Critiquing the Critique – 2

“A Critique of the ‘Monument theory'” by Lynne Kositsky and Roger Stritmatter (2004) continues with my comments inserted:

“No critique of the Whittemore-Boyle “solution” to the sonnets would be complete without some reference to the highly selective use of reference materials used to construct the theory. Although many relevant influences are noted regarding subjects such as the date of Sonnet 107, neither Whittemore nor Boyle acknowledges the debt that both writers owe to previous scholars who have analyzed the structure of the sonnets.”

My answer:

This critique was written several months before my book THE MONUMENT was published in April 2005.  The writers were reacting to an article of mine in the previous newsletter, which was hardly the place to provide the history of scholarship on structural elements of the Sonnets; but my book does acknowledge a debt to scholars for comments on these four segments.  Cited in this regard are G.P.V. Akrigg, Sir George Greenwood, Helen Vendler, G. Wilson Knight, Leslie Hotson, Charles Barrell, Andrew Werth, George Wyndham, J.M. Robertson, A.L. Rowse, Robert Giroux — to name just some of them.

The critique continues:

“Traditionally, scholars identify four significant parts: 1-17 (fair youth/marriage sonnets), 18-126 (fair youth sonnets), 127-152 (dark lady sonnets), 153-154 (mythological coda). From this it can be seen that two of the four segments which serve to define Whittemore’s monument are traditional (127-152 and 153-154) in the sense of being acknowledged by many Sonnet scholars.”

My answer:

If the writers had had the book in hand, perhaps they would not have bothered with this particular criticism.  I would never attempt to take credit for identifying those four segments, especially since they’re part of the foundation upon which the Monument theory builds.


“Contrary to [Bill] Boyle’s claim that ‘all commentators have struggled with’ but ‘none have solved’ the question of whether the 1609 Q is in an authorial order, many commentators, including Stephen Booth, have argued that until a better order can be discovered, the best premise is that the order is in fact authorial.  We see nothing in Whittemore’s analysis which materially contributes to this question.  Asserting that the Sonnets are in a chronological order does not constitute evidence to resolve this question.”


Of course many scholars have suggested that the sonnets are in authorial order and that 1-126 are also in chronological order.  Those were two of my hypotheses.  After putting together a number of such tentative assumptions, however, I arrived at a completely new “macro view” of the 154-sonnet sequence.  Out of this came the Monument theory to explain the language and structure of the Sonnets along with the “story” recorded by the poet.

Because these results have continued to yield new evidence and insight in their support, it can be asserted with more confidence than ever that the hypotheses (including those of authorial and chronological order) have been confirmed.

Boyle correctly claimed that no previous scholar had “solved” the question of chronological order.  Meanwhile the Monument theory goes much farther than heretofore by uncovering a barely concealed chronicle that matches real events in England as they occurred in real time on the calendar.  There has never been any such complete “solution to” the Sonnets and I doubt there will be another one — certainly not one with an equivalent relationship to the known events and dates of biography and history.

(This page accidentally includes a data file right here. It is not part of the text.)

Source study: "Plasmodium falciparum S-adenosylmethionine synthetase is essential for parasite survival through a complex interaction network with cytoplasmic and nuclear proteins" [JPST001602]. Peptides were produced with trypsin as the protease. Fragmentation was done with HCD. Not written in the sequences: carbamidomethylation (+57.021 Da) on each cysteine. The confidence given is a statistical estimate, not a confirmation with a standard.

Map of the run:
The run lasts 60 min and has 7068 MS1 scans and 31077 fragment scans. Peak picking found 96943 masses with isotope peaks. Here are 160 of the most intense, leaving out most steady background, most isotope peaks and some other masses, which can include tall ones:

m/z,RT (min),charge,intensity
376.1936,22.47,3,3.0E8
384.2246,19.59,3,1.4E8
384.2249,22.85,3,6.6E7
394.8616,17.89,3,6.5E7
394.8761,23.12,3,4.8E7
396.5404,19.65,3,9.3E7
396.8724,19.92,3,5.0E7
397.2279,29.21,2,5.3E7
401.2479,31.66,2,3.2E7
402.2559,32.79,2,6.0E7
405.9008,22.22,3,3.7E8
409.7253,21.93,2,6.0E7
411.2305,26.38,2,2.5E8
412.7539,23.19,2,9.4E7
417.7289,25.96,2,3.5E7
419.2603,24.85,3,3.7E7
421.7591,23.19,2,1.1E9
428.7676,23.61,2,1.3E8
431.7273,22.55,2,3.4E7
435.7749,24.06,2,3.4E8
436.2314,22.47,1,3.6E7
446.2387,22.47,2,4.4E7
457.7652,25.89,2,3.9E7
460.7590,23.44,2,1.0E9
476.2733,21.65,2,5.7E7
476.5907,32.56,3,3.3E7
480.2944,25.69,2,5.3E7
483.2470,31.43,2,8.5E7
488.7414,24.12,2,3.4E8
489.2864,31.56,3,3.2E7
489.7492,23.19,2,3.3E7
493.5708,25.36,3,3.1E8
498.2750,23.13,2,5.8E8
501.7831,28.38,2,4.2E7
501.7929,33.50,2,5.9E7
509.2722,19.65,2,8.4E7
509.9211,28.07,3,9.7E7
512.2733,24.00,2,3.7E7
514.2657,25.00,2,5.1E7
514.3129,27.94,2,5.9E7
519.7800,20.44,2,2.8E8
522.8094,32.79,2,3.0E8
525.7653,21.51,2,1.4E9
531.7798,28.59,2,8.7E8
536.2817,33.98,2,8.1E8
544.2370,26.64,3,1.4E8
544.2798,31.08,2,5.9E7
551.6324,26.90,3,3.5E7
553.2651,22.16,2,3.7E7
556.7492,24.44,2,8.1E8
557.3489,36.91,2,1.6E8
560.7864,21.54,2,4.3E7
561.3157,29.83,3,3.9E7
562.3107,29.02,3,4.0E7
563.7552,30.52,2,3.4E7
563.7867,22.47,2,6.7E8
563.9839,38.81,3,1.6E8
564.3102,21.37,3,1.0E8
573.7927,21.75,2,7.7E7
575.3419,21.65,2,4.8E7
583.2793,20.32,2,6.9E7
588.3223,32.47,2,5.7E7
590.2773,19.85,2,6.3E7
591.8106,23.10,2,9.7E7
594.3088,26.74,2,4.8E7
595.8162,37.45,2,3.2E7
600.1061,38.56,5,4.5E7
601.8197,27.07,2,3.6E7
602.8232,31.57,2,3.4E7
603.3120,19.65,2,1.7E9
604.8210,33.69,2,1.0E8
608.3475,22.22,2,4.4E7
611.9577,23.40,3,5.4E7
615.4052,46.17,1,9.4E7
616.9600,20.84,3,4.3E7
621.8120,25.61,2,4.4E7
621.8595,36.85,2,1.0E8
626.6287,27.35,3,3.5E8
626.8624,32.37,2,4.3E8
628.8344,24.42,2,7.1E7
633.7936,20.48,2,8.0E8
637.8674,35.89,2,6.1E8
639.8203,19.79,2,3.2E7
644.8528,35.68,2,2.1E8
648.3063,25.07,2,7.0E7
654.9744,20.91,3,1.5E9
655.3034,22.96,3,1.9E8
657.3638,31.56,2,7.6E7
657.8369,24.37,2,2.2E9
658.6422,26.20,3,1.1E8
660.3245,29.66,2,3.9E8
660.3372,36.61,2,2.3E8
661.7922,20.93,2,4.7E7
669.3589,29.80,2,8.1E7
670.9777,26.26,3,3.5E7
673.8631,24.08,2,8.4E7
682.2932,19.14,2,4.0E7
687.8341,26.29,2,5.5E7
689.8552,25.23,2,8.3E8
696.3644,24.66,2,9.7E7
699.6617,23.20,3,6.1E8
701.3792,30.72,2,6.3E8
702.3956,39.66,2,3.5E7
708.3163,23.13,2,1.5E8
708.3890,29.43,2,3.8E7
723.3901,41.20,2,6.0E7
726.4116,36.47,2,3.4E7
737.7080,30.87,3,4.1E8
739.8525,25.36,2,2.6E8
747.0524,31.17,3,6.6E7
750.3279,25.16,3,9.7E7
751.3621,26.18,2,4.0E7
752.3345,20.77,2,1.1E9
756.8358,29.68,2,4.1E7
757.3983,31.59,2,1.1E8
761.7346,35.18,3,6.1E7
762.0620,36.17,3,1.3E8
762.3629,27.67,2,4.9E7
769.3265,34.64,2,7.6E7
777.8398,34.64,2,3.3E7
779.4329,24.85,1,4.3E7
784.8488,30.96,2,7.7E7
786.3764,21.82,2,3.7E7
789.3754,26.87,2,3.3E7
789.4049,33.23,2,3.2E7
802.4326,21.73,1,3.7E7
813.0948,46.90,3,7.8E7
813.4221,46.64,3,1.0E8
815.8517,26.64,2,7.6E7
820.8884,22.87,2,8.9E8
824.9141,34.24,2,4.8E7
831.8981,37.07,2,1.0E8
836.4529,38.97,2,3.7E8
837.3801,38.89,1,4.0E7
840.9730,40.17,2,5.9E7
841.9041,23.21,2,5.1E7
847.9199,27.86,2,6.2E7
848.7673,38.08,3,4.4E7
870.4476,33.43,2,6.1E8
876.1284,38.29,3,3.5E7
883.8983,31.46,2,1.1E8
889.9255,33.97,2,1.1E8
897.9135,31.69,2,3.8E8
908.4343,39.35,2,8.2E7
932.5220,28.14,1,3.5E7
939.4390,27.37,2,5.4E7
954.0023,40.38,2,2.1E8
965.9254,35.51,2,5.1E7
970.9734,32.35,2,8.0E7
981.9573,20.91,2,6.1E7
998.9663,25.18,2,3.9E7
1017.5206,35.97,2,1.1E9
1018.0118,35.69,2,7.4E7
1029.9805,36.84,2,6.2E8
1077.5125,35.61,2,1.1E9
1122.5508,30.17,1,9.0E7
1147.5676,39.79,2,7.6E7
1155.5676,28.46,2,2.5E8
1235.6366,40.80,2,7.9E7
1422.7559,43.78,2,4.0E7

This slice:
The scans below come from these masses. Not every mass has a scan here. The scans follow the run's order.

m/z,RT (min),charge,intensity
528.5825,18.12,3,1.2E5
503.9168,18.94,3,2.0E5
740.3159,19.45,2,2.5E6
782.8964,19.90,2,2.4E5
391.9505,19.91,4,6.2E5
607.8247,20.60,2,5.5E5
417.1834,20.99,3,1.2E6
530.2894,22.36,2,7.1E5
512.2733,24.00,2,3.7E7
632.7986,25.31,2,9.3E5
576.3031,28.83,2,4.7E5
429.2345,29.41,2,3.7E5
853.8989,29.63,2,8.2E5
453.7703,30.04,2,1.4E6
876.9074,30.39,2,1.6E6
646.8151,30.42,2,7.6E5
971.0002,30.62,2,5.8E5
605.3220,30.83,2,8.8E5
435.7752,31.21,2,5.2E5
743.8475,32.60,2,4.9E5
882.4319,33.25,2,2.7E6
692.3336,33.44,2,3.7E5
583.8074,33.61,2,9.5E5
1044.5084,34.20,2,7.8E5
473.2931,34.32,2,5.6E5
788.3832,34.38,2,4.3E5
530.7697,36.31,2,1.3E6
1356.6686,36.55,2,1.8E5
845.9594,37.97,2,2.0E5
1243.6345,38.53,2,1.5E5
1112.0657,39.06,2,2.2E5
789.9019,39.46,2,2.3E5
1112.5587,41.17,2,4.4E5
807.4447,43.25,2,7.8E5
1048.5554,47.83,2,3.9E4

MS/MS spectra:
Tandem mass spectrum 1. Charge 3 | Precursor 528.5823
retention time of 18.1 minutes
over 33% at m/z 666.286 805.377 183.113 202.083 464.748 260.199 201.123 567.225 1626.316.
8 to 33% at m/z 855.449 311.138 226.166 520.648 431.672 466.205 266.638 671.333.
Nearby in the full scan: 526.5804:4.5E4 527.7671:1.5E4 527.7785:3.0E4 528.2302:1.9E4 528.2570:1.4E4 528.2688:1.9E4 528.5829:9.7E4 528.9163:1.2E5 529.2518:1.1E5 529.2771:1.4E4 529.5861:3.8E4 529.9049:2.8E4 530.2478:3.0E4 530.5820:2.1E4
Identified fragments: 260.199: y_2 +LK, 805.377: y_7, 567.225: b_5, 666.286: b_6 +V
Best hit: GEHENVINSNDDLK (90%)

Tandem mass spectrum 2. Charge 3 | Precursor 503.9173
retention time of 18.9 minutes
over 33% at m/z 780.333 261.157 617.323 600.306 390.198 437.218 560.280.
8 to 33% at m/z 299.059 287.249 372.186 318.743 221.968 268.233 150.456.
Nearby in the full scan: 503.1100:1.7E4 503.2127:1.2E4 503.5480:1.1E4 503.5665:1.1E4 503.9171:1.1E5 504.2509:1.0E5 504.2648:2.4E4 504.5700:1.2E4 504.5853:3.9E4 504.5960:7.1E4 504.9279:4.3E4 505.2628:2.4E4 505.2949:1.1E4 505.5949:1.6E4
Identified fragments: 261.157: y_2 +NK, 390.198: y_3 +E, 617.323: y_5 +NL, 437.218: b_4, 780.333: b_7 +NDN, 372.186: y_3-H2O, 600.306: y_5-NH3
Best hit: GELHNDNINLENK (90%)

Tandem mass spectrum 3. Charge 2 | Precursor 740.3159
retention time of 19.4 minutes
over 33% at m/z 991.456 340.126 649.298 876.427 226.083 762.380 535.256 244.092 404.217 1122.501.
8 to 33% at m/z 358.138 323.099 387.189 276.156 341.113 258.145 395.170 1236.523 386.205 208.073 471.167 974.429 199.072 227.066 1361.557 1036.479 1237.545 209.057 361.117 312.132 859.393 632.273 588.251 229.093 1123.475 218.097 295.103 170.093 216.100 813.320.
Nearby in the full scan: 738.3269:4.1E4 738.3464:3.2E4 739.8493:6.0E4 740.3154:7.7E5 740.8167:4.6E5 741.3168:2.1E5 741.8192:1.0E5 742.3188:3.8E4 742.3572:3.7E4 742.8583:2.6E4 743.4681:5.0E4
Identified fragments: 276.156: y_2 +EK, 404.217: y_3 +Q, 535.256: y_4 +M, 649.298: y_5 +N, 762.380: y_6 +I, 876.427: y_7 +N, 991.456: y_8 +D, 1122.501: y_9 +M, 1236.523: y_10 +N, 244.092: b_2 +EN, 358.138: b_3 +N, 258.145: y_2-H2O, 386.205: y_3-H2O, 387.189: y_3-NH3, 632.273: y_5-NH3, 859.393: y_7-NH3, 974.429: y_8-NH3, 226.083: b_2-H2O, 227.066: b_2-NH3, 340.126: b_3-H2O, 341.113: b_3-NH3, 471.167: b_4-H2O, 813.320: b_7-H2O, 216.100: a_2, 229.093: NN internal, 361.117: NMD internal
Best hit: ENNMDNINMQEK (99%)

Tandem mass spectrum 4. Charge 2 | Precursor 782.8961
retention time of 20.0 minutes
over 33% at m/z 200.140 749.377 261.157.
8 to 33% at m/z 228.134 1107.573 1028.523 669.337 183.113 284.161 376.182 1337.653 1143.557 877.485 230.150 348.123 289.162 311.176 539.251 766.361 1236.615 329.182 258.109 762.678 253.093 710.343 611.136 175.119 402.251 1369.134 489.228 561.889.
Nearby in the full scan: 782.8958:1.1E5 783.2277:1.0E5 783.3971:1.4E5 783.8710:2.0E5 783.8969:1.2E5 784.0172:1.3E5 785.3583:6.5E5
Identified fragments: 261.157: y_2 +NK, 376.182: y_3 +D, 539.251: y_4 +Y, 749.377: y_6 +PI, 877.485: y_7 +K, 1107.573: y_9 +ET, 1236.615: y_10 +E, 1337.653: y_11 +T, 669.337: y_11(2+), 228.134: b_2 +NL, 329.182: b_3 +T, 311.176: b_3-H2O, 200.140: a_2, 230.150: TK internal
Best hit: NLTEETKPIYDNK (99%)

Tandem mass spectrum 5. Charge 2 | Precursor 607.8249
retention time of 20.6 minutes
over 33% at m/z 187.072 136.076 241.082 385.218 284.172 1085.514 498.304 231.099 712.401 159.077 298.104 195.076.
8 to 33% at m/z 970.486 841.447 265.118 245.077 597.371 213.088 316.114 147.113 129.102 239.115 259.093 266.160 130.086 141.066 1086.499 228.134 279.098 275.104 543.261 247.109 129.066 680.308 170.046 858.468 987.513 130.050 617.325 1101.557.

“The Whittemore ‘monument’ depends on the one structural innovation of moving the first break from sonnet 17 to sonnet 26. By making this change, Whittemore produces the one hundred sonnet sequence (27-126) which forms the ‘center and centerpiece’ of the monument. It is customary when introducing an innovation into scholarly discourse to provide a thorough justification for the change in emphasis as well as to explain what elements of the case are based on the authority of other scholars.”


Sonnets 1-17 have been viewed for more than a century as the separate “marriage-and-procreation” segment opening the entire sequence.  But I did not “move” any “break” after Sonnet 17; instead, the novel idea for me was that a complete break occurs between Sonnet 26 and Sonnet 27.

This came as a total surprise to me.  At the time, before the theory itself began to come into view, I was “moving back down the ladder” from Sonnet 107, following what I called the “dark” words (black, night, shadow, etc.) until I came to Sonnet 27.  The next verse below that is Sonnet 26, which has no such darkness in it.

(I knew that Katherine Duncan-Jones and others have called Sonnet 26 a “dedicatory epistle”; therefore, I was both surprised and pleased to find its presence in this position.)

So that was how the “break” between 26 and 27 first appeared to me. Only then did I look again at the literature of the Sonnets to see how scholars have treated this aspect of the numerical structure.  In my book I cite various critics (such as Gerald Massey, who noted the 26-27 break in 1866) and their insights, which lend support to the Monument theory; and I suppose these citations comprise  “elements of the case” that are “based on the authority of other scholars.”

(To cite another example, Rowse asserts that Sonnet 26 is an “envoi” that brings the opening twenty-six verses [1-26] to their conclusion.)

I might add that the “authority” of traditional or orthodox scholars, who view the Stratford man as the poet-dramatist, can only go so far…

Published in: Uncategorized on August 9, 2009 at 5:36 pm  Comments (3)  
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